The ancient city was filled with palatial mansions, theaters, and gymnasiums. The main east–west avenue, the Canopic Way, traversed the city from the Gate of the Sun to the Gate of the Moon and was lined with white marble, presumably imported from Carrara in Italy. In 642 AD, the Arab conqueror Amr ibn al-As claimed that as he entered the city he had to shield his eyes for all the marble. Alexandria declined under the Arabs and Napoleon found there only a small fishing village. The modern city came into being in the nineteenth century under Mohammed Ali, an adventurer of Albanian origin who became khedive of Egypt, practically independent of the Ottoman sultan in Istanbul. He invited foreign entrepreneurs to settle in the city, offering them land for their houses, their parks, places of worship, and schools. Rallying to his call were, Haag tells us, Greeks and Italians, French and Englishmen, a handful of Americans, and many Levantine Jews from North Africa and the Middle East. Thackeray, in 1844, arrived prepared to yield to the mysteries of the East, but found a city more like Portsmouth.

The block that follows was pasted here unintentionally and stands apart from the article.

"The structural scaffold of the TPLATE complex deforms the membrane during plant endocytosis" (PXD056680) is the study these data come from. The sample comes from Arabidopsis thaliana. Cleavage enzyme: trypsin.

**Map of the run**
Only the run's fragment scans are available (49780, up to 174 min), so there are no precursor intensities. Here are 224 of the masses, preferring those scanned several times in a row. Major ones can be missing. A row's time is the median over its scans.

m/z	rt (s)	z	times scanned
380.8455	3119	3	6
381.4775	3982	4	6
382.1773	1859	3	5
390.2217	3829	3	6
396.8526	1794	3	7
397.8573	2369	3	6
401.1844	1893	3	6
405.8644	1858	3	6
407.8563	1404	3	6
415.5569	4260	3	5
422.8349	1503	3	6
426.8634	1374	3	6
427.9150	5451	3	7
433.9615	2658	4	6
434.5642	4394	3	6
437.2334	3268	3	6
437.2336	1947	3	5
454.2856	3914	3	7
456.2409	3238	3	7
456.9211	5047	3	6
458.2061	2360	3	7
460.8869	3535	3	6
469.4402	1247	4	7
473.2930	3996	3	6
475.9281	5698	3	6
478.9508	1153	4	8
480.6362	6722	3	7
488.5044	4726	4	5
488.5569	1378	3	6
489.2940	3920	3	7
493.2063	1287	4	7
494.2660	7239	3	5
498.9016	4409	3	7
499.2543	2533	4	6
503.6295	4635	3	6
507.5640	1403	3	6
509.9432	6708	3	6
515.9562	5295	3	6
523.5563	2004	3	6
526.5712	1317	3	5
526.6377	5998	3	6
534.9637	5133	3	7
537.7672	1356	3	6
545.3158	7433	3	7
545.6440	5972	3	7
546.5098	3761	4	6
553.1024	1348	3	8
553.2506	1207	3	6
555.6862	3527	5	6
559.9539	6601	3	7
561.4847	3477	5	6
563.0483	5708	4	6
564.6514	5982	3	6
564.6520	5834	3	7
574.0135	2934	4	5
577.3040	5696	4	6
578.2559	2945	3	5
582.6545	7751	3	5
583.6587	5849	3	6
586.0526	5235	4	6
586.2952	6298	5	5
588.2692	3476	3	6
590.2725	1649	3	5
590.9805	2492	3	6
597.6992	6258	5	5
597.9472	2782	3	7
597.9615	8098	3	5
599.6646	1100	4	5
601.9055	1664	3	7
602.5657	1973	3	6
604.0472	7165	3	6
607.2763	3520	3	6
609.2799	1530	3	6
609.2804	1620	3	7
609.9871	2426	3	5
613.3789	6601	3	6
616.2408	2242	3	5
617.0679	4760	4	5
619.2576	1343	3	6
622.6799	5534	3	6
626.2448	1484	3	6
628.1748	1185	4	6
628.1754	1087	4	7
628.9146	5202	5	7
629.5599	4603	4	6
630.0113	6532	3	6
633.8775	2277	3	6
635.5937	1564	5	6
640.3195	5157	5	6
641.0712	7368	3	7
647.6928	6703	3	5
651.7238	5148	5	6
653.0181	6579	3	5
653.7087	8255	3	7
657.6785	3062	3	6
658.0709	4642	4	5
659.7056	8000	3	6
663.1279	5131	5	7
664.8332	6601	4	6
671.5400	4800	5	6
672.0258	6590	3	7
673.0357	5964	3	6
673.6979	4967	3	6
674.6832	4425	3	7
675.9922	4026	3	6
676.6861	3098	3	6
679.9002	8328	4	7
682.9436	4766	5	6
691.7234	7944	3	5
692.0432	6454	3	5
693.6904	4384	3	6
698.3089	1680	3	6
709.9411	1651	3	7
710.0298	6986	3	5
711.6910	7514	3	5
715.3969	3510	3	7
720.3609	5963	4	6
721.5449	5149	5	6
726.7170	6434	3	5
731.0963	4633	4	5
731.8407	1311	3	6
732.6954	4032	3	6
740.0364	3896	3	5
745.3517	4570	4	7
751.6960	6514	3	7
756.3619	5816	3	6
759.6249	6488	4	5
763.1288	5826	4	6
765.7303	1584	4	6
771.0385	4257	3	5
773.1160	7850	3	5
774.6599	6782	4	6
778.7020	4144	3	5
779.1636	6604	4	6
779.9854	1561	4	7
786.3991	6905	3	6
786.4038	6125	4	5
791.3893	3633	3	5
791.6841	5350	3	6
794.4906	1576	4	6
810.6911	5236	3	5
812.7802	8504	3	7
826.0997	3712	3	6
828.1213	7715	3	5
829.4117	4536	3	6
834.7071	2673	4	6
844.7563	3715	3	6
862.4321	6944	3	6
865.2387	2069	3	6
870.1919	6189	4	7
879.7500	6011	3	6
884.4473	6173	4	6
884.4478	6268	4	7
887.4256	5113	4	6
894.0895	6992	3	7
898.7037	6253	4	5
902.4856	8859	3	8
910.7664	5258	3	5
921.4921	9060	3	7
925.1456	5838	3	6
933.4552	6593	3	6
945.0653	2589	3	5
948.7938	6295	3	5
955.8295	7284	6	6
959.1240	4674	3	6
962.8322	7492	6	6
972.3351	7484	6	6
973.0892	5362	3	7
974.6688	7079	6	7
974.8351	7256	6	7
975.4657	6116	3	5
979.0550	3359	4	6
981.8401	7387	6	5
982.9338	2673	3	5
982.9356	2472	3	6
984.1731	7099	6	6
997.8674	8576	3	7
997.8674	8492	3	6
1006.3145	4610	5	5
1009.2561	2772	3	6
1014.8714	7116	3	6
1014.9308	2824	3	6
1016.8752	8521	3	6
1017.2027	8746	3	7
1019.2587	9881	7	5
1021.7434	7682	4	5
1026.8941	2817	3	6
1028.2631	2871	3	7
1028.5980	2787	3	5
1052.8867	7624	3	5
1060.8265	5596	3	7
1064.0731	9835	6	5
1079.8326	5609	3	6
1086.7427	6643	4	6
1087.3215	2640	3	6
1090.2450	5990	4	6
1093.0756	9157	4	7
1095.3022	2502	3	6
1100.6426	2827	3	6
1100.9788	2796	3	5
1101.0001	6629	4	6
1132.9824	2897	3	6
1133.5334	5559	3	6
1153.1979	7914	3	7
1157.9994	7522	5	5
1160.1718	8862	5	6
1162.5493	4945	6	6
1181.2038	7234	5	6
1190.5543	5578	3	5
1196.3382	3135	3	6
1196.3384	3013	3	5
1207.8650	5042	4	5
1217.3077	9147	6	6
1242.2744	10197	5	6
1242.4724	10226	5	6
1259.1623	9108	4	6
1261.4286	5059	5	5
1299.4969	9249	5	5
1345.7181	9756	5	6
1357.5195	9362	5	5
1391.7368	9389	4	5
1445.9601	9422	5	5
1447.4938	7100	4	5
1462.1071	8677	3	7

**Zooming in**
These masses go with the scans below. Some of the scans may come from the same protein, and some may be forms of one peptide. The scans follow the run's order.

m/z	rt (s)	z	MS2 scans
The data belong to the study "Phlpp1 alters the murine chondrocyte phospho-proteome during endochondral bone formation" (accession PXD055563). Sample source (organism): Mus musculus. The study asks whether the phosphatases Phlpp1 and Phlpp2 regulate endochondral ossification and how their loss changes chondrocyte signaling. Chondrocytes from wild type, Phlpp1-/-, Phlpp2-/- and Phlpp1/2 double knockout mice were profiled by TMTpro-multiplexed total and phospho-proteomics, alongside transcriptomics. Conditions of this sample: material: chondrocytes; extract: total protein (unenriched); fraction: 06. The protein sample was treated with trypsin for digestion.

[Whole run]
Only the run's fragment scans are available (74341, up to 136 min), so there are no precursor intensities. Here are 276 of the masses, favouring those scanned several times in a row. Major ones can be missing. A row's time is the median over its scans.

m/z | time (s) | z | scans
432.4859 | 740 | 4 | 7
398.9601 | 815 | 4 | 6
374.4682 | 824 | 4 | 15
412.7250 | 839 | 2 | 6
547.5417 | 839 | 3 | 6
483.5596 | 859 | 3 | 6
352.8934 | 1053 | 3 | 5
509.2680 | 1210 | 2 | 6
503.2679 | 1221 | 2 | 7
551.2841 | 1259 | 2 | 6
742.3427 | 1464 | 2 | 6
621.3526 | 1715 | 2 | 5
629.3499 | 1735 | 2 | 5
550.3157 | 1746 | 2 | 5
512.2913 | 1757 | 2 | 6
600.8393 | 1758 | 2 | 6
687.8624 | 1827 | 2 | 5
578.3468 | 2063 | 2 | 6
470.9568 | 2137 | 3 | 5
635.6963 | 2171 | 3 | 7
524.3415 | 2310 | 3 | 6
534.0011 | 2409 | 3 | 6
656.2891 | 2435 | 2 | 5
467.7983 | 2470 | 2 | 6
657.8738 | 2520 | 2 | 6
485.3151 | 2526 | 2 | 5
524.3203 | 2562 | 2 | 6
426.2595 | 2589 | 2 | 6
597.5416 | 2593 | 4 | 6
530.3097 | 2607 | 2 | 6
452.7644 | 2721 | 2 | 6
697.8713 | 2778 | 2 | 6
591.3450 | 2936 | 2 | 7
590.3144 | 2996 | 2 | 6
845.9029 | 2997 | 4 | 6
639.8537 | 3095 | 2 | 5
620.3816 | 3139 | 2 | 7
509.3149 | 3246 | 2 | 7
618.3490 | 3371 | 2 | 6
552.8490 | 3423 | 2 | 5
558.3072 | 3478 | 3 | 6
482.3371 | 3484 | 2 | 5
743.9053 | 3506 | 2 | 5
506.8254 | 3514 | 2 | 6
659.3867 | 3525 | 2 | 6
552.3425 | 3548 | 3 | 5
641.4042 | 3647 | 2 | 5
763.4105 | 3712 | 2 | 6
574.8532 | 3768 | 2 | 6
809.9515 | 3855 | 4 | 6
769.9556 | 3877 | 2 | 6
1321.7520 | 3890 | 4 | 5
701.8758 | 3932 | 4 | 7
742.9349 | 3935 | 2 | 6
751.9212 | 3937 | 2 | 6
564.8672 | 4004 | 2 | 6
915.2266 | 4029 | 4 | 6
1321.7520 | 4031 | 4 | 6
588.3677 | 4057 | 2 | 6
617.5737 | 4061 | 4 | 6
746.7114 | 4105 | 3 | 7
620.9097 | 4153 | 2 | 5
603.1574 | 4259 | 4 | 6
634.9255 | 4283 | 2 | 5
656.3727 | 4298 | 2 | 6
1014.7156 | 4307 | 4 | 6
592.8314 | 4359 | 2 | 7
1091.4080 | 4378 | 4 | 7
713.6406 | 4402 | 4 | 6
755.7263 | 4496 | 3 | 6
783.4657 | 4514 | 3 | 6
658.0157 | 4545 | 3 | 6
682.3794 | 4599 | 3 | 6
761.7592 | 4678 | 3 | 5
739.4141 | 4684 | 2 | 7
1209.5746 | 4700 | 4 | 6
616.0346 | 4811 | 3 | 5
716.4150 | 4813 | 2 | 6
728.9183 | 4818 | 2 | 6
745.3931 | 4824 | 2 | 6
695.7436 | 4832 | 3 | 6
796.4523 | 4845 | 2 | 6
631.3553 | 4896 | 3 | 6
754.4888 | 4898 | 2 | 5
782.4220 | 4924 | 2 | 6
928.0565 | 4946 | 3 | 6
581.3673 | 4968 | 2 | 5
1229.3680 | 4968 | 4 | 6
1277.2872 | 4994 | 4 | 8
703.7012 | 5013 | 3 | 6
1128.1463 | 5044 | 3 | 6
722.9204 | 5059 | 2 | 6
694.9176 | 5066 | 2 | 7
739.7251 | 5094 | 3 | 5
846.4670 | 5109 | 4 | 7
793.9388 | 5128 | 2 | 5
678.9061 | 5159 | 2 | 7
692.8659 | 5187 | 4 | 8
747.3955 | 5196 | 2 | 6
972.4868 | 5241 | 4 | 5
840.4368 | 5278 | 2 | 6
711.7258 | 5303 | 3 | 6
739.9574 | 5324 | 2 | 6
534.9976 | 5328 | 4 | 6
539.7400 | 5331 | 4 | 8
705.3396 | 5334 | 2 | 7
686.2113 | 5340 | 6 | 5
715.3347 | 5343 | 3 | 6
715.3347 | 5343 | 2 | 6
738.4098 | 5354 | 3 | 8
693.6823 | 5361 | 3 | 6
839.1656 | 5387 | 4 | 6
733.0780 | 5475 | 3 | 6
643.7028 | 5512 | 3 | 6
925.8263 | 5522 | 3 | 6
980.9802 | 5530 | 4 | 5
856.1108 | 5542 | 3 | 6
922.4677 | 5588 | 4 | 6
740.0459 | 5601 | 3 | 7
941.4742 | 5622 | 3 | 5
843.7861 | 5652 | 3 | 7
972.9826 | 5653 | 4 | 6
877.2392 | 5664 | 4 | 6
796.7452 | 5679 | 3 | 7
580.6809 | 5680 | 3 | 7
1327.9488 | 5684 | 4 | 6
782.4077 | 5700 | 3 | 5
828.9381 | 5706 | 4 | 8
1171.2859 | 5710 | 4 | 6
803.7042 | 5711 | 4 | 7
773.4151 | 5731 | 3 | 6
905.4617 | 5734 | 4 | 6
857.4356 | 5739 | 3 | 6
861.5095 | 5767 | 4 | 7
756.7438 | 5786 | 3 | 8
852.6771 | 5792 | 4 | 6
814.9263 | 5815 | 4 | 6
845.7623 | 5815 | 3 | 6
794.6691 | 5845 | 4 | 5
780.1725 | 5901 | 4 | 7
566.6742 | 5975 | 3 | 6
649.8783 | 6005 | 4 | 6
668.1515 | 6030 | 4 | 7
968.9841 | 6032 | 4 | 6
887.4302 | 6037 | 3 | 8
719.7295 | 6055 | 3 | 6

A few of the new settlers, Haag writes, grew very rich as cotton barons, bankers, stockbrokers, shipping magnates, and industrialists. Some were ennobled by Napoleon III or by the Austro-Hungarian emperor. Their engineers and architects designed and built the main avenues. They laid out the heart of the city along modern lines with lovely parks (nearly all have since disappeared) and the downtown district, nowadays rundown and seedy. A ten-mile-long seaside road ran from Fort Kait Bey (the former island of Pharos) to Abukir where Nelson had destroyed the French navy in the Battle of the Nile. The new rue Rosette ran across the city following the outline of the ancient Canopic Way. This can be seen in an aerial photograph from about 1922, one of many rare and splendid photographs reproduced in Haag’s book. The rue Rosette was Alexandria’s main thoroughfare; it was later renamed rue Fuad and finally, under Nasser, Sharia Horreya (Independence Street).